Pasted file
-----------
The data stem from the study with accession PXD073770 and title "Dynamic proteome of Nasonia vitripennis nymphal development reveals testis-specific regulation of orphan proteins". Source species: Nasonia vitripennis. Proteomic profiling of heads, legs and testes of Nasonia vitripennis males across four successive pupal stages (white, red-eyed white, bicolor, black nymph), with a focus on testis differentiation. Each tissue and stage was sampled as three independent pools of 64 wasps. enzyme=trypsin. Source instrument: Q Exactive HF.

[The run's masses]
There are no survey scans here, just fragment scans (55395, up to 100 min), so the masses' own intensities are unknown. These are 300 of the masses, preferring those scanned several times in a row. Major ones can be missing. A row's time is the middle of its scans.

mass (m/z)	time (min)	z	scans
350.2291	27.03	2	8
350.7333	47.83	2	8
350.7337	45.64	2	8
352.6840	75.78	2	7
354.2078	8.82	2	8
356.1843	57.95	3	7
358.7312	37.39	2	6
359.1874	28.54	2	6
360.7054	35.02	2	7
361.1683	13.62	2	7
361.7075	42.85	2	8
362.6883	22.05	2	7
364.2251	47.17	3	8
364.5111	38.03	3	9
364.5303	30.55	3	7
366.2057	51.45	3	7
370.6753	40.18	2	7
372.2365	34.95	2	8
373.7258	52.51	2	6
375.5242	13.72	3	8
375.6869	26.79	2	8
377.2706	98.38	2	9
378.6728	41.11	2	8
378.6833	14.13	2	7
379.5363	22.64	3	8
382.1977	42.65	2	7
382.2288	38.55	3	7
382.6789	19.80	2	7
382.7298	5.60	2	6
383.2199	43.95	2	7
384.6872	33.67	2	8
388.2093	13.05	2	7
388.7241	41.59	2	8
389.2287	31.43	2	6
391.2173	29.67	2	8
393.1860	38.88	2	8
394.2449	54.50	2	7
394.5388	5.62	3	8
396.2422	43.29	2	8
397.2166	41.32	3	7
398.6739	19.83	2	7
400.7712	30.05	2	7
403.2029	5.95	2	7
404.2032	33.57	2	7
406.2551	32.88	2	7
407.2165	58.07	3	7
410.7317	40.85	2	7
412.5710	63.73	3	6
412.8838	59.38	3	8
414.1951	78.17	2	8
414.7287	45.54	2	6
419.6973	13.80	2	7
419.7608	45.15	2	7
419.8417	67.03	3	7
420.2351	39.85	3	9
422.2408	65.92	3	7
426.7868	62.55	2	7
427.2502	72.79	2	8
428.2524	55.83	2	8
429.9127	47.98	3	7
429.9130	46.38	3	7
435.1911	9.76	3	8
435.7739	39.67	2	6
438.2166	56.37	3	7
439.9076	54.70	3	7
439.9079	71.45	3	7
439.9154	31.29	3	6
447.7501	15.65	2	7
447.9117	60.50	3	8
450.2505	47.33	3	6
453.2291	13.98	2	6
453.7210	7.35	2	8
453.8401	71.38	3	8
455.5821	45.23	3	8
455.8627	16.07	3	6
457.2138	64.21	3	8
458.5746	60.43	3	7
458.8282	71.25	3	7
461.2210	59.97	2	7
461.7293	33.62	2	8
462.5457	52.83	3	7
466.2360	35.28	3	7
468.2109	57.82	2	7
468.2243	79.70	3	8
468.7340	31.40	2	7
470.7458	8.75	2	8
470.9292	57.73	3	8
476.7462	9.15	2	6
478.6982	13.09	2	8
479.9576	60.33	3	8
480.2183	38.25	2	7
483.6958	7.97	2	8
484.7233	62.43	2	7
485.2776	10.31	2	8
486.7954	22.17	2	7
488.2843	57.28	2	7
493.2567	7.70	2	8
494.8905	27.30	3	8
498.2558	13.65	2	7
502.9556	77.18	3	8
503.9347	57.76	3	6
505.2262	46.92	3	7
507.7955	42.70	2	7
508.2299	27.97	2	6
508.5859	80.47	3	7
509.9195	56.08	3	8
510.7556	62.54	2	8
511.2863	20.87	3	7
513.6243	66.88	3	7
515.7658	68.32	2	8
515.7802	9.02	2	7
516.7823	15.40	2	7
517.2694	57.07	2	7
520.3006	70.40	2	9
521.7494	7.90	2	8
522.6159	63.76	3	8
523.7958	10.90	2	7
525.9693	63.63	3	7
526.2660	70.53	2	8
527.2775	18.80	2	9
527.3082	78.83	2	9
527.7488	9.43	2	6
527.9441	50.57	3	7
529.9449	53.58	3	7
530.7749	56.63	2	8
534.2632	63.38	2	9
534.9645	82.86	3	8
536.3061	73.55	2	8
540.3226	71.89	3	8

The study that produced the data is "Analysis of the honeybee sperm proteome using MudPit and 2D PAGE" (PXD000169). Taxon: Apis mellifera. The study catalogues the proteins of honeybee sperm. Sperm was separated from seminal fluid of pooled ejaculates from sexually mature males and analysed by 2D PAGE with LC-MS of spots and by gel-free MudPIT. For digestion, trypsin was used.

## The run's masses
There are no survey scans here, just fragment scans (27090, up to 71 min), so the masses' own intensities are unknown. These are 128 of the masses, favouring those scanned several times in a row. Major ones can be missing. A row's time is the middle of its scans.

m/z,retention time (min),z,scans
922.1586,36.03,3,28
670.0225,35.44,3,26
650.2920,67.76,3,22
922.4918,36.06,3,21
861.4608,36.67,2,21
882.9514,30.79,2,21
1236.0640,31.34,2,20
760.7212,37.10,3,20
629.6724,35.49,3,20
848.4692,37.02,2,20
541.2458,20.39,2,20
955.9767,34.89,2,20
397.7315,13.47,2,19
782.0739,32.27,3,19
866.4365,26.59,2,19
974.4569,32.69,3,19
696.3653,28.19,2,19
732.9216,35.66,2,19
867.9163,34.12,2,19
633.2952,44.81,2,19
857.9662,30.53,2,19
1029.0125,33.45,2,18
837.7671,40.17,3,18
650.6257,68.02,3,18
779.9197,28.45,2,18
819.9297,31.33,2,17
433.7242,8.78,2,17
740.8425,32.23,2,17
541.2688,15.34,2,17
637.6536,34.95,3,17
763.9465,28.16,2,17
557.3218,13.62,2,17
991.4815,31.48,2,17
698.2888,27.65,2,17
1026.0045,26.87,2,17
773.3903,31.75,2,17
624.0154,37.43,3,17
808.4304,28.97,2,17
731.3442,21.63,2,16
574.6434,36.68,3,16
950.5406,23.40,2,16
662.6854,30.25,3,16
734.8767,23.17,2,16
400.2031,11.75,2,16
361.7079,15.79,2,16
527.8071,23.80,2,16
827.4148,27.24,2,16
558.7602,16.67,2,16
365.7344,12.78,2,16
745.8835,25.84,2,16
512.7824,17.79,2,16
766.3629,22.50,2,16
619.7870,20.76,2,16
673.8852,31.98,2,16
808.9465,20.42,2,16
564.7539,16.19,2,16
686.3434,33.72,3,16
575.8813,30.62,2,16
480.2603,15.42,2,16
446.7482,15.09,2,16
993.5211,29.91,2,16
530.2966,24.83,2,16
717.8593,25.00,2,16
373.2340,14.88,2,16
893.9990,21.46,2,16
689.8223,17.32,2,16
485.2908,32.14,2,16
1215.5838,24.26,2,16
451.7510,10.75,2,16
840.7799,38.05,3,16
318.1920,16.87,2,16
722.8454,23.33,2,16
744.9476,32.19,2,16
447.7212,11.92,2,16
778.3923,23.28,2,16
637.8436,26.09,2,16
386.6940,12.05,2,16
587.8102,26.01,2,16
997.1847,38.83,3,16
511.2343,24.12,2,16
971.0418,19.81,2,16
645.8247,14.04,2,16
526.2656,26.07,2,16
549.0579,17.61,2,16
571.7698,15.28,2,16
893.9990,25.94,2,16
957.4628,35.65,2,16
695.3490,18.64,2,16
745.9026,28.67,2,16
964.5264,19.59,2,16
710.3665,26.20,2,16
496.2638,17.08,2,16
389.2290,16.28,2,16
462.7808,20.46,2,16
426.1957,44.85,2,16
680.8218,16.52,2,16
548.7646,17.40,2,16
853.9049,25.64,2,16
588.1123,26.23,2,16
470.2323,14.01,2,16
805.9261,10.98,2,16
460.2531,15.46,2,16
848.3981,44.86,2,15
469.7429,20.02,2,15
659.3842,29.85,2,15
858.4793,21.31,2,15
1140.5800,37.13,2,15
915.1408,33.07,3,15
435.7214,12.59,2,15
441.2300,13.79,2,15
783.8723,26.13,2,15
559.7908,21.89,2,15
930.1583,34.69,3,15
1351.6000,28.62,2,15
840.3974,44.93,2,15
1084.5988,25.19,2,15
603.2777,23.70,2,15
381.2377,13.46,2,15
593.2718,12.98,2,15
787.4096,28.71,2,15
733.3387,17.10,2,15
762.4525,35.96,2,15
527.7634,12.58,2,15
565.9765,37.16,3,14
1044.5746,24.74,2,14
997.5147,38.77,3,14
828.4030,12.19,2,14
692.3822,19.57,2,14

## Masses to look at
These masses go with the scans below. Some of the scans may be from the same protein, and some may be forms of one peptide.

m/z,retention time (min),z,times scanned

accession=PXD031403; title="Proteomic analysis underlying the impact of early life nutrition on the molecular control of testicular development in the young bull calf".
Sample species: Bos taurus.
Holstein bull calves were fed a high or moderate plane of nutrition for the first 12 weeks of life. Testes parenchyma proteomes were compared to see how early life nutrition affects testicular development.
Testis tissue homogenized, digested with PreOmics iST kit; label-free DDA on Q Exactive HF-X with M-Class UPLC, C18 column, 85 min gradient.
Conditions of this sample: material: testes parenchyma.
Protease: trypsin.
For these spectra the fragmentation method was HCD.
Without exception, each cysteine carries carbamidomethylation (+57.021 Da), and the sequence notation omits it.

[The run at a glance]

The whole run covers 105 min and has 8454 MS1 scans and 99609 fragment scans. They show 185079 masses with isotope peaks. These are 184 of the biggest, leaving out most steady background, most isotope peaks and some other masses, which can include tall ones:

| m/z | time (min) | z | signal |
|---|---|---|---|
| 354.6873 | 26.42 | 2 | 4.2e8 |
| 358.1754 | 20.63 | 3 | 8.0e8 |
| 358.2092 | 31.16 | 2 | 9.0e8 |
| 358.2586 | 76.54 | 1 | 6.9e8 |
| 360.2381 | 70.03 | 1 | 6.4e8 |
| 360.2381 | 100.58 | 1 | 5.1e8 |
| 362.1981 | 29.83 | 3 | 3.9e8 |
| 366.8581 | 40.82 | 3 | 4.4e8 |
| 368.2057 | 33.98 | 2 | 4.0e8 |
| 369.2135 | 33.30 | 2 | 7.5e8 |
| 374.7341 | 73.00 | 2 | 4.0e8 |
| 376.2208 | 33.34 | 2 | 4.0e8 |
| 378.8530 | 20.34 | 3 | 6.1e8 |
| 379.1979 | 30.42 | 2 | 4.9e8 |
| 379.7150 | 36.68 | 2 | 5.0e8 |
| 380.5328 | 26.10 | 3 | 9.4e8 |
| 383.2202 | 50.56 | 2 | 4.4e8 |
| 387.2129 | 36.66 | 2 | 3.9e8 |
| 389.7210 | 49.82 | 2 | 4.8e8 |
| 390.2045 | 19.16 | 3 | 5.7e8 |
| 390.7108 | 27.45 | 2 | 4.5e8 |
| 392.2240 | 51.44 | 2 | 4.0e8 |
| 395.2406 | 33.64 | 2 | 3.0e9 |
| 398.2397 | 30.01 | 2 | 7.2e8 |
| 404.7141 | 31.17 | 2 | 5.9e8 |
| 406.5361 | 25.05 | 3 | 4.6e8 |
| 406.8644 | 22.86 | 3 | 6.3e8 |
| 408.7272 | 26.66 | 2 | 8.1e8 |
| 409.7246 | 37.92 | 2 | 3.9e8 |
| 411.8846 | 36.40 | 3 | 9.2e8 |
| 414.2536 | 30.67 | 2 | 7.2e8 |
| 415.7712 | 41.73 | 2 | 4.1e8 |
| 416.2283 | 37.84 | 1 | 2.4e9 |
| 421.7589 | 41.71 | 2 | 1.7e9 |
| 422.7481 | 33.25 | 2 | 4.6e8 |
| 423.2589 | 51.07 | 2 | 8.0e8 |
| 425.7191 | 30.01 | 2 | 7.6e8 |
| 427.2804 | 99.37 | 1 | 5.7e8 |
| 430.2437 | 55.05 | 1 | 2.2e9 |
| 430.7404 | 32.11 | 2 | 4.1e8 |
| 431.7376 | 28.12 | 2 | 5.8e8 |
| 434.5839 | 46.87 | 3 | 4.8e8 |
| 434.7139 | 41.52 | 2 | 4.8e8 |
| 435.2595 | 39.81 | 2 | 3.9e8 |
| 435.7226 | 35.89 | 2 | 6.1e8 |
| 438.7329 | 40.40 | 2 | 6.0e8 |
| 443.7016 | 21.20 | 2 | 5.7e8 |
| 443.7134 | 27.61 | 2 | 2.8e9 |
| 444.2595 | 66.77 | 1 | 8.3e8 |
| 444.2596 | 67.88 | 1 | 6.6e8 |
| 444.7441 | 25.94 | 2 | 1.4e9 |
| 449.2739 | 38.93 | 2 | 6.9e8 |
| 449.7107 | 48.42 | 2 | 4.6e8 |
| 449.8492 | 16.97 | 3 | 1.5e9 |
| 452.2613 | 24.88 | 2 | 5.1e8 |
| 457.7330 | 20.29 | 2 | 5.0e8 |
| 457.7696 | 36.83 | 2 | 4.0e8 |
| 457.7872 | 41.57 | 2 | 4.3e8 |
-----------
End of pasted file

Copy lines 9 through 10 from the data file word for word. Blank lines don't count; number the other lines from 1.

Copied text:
354.2078	8.82	2	8
356.1843	57.95	3	7